Critical condition

| Updated on April 28, 2021

The pandemic has underlined the need for an urgent overhaul of the country’s healthcare system   -  PTI

Covid wave has brought out the need for better regulation of private health

Covid’s second surge has exposed the precarious state of India’s hospitals. Across major cities and towns, beds, oxygen, ambulances and medicines are running out. To be fair, the best of health systems will be stretched to their limits in such times, with perhaps over 30,000 patients requiring hospitalisation daily. But India’s health infrastructure leaves much to be desired, anyway. Unregulated facilities dominate the health scene, often without the requisite ICU beds, ventilators and oxygen. Private hospitals, including large corporate chains, have especially been found terribly wanting in this crisis. It is shocking that they do not have their own sources for even something as basic as oxygen and depend instead on third-party supplies from outside. It does not take much investment or time to set up an oxygen plant using pressure swing adsorption technology as a report in this newspaper last week showed. A dairy-run hospital in Gujarat set up an oxygen plant in 72 hours that can meet the needs of 35-40 patients a day. The cost can be recovered in no time from patient billings. Hospitals, at least the large format corporate ones, also ought to have built-in redundancies in terms of beds given that they are premium treatment centres. This should be a precondition for granting them a licence.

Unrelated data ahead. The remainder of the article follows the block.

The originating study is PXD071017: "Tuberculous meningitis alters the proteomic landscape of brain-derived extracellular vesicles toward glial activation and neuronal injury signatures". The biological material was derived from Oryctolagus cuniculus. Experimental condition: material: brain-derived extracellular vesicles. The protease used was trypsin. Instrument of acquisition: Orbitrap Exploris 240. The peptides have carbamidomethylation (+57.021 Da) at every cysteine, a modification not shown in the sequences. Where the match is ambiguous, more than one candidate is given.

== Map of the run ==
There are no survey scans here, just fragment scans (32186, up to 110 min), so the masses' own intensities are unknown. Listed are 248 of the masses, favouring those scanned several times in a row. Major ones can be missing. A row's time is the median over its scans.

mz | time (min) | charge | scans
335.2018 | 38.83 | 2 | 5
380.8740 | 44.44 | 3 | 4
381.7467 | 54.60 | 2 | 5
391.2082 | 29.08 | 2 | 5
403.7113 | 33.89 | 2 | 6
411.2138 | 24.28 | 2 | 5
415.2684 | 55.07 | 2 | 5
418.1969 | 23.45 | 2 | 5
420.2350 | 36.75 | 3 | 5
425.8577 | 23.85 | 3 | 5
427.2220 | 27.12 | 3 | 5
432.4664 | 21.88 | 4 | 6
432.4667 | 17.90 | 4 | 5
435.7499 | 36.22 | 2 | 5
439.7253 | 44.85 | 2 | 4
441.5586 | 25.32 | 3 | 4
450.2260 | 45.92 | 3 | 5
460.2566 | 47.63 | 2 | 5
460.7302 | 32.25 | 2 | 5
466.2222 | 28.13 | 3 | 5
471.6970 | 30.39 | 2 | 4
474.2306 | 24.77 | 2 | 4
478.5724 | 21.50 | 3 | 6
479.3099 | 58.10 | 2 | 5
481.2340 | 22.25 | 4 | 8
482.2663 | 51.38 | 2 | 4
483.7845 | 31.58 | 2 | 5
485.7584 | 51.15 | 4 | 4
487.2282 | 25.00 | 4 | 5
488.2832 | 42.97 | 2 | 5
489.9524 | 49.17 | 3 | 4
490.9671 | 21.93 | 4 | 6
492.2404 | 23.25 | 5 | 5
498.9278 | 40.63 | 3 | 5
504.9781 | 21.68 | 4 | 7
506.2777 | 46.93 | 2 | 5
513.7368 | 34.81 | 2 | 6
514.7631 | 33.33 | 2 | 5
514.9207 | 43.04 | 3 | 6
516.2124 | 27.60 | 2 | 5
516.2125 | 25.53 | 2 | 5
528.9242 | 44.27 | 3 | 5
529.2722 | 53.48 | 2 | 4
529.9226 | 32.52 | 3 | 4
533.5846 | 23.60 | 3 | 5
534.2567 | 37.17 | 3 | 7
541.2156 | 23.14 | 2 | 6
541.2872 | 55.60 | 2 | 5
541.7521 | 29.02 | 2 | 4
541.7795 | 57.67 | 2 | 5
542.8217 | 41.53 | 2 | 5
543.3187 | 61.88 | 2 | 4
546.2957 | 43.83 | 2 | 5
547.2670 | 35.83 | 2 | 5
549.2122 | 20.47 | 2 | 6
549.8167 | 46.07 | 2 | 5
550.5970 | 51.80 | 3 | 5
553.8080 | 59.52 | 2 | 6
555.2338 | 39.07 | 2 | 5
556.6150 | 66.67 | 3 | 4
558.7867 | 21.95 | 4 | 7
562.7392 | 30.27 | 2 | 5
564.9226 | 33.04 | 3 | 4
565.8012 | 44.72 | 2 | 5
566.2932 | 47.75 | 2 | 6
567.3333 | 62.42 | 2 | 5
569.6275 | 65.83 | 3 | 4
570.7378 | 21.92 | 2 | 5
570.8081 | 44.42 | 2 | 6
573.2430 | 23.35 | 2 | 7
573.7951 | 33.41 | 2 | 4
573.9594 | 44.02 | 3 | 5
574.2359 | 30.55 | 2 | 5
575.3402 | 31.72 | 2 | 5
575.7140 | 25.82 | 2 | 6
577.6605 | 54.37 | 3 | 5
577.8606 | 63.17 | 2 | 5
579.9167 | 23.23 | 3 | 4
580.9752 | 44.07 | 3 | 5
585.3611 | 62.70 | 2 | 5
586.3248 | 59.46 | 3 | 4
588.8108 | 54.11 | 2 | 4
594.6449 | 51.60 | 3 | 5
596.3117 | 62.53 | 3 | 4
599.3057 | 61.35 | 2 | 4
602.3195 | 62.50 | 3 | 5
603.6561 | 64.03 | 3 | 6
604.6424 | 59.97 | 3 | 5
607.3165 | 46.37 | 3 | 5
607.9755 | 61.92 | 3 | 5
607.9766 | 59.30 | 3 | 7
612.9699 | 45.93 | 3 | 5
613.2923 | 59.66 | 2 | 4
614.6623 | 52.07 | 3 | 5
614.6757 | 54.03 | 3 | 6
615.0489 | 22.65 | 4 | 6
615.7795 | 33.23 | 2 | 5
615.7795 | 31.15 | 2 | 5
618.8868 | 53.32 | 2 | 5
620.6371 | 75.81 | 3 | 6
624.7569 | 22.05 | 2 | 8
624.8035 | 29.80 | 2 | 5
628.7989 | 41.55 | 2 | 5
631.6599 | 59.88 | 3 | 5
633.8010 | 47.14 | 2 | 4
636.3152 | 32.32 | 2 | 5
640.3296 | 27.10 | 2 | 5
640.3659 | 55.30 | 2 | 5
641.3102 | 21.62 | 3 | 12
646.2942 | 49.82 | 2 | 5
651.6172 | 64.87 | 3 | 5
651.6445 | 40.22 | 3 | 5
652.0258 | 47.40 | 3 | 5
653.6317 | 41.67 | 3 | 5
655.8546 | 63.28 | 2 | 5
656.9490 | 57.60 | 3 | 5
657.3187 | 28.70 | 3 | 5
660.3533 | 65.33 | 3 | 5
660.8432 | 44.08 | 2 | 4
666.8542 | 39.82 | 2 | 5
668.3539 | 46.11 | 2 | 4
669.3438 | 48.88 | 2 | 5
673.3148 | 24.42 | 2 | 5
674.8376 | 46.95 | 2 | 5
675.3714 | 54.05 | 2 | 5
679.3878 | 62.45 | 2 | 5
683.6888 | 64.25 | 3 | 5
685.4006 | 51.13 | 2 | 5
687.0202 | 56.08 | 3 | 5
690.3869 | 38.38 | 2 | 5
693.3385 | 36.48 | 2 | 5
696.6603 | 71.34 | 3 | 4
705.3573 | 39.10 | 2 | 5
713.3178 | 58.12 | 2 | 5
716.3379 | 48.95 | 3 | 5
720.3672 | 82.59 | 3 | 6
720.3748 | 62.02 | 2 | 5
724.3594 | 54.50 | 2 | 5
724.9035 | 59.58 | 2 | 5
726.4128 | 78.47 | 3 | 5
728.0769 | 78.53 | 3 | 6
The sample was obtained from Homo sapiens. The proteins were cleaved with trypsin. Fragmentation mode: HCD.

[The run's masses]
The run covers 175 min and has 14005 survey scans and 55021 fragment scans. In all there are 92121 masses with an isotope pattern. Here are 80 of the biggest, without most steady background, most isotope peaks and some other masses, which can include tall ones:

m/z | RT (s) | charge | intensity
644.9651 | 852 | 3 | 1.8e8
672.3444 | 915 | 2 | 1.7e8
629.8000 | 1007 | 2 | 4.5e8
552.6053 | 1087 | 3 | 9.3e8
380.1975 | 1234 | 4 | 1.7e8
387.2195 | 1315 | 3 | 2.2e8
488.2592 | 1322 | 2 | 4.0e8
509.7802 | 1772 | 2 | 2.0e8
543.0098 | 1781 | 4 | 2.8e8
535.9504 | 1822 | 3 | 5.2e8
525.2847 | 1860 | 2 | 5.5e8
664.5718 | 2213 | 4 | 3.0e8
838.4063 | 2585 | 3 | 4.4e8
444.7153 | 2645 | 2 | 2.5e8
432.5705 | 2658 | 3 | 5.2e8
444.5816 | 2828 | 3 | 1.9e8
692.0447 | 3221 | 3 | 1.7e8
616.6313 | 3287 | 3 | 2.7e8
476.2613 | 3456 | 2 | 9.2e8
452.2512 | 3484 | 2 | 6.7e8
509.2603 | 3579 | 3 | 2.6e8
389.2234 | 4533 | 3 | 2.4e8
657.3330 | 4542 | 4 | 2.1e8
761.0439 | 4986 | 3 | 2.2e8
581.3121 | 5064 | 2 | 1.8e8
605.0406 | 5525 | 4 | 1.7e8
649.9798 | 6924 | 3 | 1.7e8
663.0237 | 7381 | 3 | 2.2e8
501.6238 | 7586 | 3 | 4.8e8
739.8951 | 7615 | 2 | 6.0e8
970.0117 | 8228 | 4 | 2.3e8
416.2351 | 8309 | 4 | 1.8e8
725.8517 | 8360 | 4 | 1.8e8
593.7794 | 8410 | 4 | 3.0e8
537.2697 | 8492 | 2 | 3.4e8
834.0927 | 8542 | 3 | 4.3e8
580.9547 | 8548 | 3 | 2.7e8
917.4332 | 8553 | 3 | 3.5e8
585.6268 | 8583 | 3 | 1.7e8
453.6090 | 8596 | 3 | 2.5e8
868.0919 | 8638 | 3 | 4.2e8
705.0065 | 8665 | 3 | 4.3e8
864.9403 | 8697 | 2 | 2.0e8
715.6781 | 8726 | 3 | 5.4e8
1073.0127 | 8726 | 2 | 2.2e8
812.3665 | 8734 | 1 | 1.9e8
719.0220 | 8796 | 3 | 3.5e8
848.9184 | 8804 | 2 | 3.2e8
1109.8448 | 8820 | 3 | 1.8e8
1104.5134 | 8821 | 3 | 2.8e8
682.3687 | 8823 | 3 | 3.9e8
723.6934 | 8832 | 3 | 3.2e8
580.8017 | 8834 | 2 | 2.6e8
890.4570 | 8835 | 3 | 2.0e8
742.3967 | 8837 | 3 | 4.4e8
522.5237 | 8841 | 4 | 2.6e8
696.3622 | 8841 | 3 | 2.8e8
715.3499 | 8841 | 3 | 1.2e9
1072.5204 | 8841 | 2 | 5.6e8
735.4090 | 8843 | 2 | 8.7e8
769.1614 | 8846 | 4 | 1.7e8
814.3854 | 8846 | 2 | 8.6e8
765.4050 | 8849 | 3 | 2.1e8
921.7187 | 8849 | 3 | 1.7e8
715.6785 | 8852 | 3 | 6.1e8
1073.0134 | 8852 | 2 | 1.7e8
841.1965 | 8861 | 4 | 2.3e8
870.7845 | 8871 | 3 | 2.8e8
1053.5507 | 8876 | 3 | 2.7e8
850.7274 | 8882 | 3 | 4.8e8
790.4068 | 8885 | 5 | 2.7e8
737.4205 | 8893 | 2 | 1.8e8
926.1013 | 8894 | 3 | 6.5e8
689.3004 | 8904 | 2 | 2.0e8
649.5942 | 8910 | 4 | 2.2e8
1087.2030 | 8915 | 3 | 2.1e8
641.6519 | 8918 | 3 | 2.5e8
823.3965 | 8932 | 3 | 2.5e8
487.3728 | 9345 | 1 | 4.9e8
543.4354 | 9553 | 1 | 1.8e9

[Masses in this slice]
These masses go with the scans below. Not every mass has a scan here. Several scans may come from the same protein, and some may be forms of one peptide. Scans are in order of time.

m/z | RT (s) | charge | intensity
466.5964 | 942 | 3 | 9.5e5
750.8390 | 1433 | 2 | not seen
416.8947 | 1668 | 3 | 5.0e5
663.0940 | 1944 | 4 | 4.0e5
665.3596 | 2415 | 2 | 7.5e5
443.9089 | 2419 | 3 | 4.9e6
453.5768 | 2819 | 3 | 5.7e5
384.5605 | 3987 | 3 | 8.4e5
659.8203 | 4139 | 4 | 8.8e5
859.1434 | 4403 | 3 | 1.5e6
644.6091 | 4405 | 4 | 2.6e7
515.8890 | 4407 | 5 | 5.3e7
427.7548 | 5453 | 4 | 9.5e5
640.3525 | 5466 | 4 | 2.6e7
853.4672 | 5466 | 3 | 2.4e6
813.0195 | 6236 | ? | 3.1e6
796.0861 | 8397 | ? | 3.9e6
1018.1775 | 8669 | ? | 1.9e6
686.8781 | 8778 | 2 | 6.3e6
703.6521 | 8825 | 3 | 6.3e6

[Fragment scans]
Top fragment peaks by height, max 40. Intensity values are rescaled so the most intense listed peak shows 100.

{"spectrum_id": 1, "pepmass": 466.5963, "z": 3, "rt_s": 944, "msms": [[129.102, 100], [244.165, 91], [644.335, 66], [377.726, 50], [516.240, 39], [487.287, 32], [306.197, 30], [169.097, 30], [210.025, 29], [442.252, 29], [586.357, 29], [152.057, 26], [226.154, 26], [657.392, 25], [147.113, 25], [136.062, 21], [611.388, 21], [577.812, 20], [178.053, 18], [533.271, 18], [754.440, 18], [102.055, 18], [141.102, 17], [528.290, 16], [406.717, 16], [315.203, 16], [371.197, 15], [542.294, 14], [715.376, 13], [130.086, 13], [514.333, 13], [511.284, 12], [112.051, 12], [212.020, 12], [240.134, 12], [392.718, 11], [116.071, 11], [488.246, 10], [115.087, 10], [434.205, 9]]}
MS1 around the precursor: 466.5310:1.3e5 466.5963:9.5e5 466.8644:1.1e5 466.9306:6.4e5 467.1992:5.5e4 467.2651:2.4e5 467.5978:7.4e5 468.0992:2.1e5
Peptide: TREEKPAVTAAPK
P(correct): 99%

The Clinical Establishments Act, which sets conditions for registration of hospitals, laboratories and nursing homes, was passed in 2010 as a model law but has been adopted by less than half the States. Pressure groups have stayed its implementation or narrowed its scope. For instance, nursing homes below a certain size have been left out in some States. While a number of hospitals and its staff, public and private, have been exceptionally dedicated in these times, unethical practices are equally common — with the law not acting as a deterrent. The law (and its rules), which has been modified over time to broaden its scope, divides hospitals into four ‘levels’ on the basis of requirements for registration, and requires them to display rates. According to industry estimates, small hospitals with an average of 25 beds account for well over half the hospital beds in India.

According to data compiled by Princeton University (April 2020), the country has 19 lakh hospital beds, of which nearly 12 lakh are in the private sector; in other words, 16 beds per 10,000 population in all. This is way below Sri Lanka (42) and China (43). The study says there are close to 95,000 ICU beds in the country (just 5 per cent of all beds), of which 59,000 are in the private sector. Clearly, this is woefully inadequate for today’s needs. As for ventilators, there are just over 47,000 of them, with over 29,000 in the private sector. Public investment must be stepped up while private hospitals need to be audited for their facilities and rated on that basis with their charges linked to the rating. Healthcare needs better regulation in this country.

Published on April 28, 2021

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